The escalating legal battle between SCO and IBM probably will not be resolved in the near future, but SCO's four-month-old...
allegations continue to churn lively controversy in the open-source community.
The latest public review of the case came at the fifth annual O'Reilly Open Source Convention, as several hundred Linux and other open-source users gathered to listen to a panel of IT experts weigh in on what has become a very public fight.
Panel members said the $1bn (£610m) lawsuit filed against IBM in March by SCO is most likely a case of a former Unix market player looking to go after the richest target it could find to try to win a court award and fill its cash-starved coffers. The lawsuit has since been amended by SCO to ask for more than $3bn (£1.8m) in damages.
The problem, according to panelist Lawrence Rosen, a technology attorney at Rosenlaw & Einschlag, is that the case is still far from going to trial, meaning that much of what has so far been discussed about its merits is "way premature".
"We need to wait until the evidence comes out" and then allow the case to unfold through motions, briefs and an eventual ruling from the court, Rosen said.
Even with that caveat, Rosen and the other panelists - Alan Nugent, chief technology officer at Novell; Bradley Kuhn, executive director of the Free Software Foundation and Chris DiBona, vice-president of marketing at game software maker Damage X - took turns talking about the SCO suit.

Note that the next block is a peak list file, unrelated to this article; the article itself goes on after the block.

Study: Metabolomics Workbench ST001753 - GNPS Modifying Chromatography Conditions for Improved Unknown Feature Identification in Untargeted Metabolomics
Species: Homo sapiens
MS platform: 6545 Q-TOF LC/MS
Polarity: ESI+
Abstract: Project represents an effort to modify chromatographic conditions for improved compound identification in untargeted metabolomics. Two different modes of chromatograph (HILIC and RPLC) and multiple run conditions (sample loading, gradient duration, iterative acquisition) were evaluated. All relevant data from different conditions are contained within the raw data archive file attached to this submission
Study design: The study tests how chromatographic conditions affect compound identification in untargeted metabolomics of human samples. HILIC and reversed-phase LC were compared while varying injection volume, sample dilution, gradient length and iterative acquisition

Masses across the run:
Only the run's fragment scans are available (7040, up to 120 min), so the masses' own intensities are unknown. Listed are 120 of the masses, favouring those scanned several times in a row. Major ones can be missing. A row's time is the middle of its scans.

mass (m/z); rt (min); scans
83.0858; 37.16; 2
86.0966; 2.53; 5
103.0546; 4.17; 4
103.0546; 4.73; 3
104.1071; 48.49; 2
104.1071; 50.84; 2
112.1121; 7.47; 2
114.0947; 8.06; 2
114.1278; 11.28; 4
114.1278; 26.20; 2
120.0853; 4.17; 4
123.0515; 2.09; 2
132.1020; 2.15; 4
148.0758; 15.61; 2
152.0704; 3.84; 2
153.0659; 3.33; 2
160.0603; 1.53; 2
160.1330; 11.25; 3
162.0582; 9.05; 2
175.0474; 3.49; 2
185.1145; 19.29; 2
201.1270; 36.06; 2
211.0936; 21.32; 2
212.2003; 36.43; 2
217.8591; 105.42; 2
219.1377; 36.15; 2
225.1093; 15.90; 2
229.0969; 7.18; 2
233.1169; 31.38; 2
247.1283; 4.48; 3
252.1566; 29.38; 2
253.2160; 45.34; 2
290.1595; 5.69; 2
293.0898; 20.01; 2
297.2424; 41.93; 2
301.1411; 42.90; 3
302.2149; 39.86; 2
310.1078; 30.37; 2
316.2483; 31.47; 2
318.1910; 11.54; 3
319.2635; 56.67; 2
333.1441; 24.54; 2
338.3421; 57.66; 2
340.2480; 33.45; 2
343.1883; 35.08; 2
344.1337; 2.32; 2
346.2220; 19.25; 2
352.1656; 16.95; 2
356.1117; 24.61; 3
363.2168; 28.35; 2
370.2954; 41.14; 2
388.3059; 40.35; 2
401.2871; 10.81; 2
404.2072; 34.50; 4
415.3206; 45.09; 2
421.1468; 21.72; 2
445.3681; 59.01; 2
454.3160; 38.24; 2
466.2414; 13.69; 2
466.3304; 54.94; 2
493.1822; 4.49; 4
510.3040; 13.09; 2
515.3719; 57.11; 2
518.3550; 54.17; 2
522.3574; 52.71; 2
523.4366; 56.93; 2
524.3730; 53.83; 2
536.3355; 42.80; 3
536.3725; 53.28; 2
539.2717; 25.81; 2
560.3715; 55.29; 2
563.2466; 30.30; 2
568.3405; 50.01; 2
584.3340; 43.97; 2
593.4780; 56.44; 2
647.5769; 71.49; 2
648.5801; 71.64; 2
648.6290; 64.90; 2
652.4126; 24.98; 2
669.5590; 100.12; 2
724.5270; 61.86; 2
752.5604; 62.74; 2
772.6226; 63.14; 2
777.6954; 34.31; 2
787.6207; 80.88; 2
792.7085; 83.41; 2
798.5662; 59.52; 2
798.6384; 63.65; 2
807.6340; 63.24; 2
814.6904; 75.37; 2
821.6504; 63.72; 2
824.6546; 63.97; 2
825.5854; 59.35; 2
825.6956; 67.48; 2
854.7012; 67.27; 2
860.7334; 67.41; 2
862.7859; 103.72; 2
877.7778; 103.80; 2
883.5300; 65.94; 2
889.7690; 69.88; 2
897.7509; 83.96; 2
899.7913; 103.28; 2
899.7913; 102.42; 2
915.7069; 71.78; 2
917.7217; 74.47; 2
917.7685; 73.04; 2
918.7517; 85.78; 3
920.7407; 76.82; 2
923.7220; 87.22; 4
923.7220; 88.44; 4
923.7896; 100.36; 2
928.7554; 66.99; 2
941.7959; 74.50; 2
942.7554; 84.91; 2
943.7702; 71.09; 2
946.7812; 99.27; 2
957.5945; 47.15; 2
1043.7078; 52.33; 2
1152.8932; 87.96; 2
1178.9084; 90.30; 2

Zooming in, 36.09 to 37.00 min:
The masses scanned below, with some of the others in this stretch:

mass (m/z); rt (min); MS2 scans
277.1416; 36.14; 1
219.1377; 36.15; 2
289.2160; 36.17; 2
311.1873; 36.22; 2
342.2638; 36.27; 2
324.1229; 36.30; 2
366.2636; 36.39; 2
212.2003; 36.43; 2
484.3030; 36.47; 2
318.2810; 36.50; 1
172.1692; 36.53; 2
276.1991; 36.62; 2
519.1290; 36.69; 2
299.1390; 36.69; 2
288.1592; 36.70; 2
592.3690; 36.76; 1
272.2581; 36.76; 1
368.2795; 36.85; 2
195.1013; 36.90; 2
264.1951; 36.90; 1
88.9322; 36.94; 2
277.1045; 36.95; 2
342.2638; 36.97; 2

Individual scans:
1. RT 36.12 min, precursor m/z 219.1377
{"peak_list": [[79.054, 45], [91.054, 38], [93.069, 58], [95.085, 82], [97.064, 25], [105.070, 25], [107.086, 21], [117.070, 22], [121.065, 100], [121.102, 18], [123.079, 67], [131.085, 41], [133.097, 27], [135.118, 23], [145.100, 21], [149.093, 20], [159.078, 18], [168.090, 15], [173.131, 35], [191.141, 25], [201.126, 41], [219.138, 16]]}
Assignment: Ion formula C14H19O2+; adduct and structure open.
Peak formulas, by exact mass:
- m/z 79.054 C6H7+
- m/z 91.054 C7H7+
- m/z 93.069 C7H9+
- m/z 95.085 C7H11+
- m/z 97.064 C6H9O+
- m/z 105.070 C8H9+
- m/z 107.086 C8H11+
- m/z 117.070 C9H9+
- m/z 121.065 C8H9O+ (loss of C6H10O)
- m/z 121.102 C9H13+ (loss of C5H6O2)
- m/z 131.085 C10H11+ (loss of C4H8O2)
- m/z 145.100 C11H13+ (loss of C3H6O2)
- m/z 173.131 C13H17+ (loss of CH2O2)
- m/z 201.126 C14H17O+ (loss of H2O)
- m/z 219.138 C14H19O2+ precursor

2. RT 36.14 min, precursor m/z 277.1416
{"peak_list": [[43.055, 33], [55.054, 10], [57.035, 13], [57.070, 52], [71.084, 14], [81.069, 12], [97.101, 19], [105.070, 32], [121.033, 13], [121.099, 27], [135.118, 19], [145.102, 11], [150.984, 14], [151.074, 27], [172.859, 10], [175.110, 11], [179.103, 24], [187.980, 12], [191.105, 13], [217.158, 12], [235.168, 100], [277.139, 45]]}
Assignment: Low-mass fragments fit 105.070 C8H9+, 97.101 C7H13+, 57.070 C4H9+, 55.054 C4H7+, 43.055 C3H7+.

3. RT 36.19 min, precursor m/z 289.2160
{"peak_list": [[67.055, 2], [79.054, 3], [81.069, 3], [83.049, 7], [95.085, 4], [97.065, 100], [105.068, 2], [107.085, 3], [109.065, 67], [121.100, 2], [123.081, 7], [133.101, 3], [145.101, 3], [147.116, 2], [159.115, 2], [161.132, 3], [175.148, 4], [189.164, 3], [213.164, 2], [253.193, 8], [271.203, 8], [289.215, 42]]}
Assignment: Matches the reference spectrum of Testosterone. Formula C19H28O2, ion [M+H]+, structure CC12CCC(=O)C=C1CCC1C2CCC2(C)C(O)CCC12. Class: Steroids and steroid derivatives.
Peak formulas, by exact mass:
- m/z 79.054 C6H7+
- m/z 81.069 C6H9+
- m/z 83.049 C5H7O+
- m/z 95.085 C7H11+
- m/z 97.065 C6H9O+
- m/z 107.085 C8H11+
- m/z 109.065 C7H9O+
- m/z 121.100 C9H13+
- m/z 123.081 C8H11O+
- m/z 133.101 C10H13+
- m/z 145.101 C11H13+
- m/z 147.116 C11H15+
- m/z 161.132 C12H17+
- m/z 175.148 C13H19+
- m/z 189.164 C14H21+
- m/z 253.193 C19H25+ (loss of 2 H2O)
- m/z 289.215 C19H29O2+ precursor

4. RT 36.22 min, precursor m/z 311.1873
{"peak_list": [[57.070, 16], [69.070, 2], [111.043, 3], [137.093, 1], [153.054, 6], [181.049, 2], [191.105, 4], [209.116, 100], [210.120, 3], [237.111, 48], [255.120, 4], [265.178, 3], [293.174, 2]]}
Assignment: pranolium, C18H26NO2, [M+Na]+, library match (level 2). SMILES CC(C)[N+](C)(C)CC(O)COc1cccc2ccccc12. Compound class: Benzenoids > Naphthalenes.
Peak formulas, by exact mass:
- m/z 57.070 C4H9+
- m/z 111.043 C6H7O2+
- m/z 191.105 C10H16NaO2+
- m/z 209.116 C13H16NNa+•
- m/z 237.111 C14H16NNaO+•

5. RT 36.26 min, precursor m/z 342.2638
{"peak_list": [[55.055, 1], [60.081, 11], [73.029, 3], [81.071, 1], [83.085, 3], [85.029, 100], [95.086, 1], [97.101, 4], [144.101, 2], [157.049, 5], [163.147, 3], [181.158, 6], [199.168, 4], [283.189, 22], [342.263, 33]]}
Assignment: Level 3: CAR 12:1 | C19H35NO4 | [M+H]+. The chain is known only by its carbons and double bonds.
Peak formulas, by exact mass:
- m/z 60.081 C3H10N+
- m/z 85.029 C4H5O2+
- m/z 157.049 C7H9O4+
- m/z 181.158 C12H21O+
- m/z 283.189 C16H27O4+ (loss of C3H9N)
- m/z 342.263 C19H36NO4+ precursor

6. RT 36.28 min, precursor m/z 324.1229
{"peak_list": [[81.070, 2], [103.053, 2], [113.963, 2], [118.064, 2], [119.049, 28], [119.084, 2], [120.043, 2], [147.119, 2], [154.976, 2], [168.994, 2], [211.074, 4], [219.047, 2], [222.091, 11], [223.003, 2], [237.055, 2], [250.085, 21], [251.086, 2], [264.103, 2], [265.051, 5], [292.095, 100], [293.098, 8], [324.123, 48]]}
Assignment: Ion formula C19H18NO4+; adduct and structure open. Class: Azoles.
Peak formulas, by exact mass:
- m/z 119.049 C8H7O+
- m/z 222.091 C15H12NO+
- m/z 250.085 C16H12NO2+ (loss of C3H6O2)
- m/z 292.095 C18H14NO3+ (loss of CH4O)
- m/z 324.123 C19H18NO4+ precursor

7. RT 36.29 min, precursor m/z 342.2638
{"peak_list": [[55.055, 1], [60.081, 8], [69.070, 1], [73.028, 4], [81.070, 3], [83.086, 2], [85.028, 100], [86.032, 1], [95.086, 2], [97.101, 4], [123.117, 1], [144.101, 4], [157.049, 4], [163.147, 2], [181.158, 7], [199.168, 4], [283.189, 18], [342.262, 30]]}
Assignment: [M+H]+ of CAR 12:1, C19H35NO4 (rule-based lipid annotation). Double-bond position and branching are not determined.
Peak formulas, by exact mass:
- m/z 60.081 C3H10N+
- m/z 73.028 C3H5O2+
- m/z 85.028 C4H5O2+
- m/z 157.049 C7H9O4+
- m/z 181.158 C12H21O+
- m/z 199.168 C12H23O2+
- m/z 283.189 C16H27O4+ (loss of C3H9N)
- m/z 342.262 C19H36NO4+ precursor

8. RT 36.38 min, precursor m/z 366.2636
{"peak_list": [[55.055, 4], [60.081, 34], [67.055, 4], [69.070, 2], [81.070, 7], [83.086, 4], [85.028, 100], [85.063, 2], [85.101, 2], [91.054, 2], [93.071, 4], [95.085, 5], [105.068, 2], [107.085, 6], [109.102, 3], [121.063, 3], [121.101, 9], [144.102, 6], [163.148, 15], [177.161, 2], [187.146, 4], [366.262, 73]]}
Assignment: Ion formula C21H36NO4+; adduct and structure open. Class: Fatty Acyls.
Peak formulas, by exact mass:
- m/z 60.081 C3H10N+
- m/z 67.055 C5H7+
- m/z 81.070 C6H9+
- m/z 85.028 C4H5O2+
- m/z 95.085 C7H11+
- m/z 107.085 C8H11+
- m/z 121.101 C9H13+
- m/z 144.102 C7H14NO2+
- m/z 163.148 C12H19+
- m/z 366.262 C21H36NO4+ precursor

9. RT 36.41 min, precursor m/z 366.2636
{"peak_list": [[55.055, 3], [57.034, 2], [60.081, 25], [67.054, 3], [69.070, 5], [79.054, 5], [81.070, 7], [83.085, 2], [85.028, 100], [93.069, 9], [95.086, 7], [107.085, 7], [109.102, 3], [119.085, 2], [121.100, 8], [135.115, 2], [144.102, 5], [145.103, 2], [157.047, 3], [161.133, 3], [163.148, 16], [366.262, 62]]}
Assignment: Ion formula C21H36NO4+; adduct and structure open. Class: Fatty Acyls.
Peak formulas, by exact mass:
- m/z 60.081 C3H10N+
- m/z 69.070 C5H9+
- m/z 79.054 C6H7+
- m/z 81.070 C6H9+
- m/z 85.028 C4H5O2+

"We're committed to helping the open-source community get over this," said Novell's Nugent. "We believe it is groundless."
For Novell, the case against IBM hits close to home. Novell, which had previously acquired the Unix systems business of AT&T, broke up and sold its Unix properties in 1994 and 1995.
One of those deals was with the former Operation, which was bought by Caldera International and later became The SCO Group.
In May, Novell's chief executive officer and president, Jack Messman, publicly called on SCO to lay out its alleged evidence that IBM had illegally put protected SCO Unix code into Linux.
Because of the lawsuit and his company's past dealings with Unix, Nugent said he couldn't discuss all of the details of the complex transactions that had taken place between Novell and SCO years ago. But, he added, "the things that are probably most important are not necessarily things that will help SCO's position".
Last month, SCO carried out its lawsuit-related threat to pull IBM's Unix licence because IBM failed to comply with SCO's demands to meet the alleged terms of its licensing agreement.
The Free Software Foundation's Kuhn said in May that SCO was still offering copies of its own Linux distribution on its FTP website, which he said negates SCO's claim that Linux has been illegally offered with protected SCO Unix code.
"If it turns out that SCO has a claim [in the IBM case]... then they have themselves released that very software under the GPL [General Public License]," Kuhn said. "There's really no claim whatsoever."
Also troubling, Kuhn said, was last month's announcement that Microsoft paid an undisclosed amount of money to SCO for a Unix licence, the result of Microsoft's stated desire to ensure that its products comply with SCO's intellectual property claims regarding Unix.
Microsoft in the past has "identified the GPL as their biggest competitor and enemy", Kuhn said.
The licensing deal, he argued, was less about wanting to suddenly assure compliance with SCO's Unix claims as much as an attempt to "make things look bad for the GPL. We still think Linux is pretty solid as it stands", Kuhn said.
Damage X's DiBona stressed that for SCO, the merits of the case were unimportant from the start.
"This lawsuit came because of financial reasons," DiBona said. "They sued IBM because IBM has the money."
Todd R Weiss wrties for Computerworld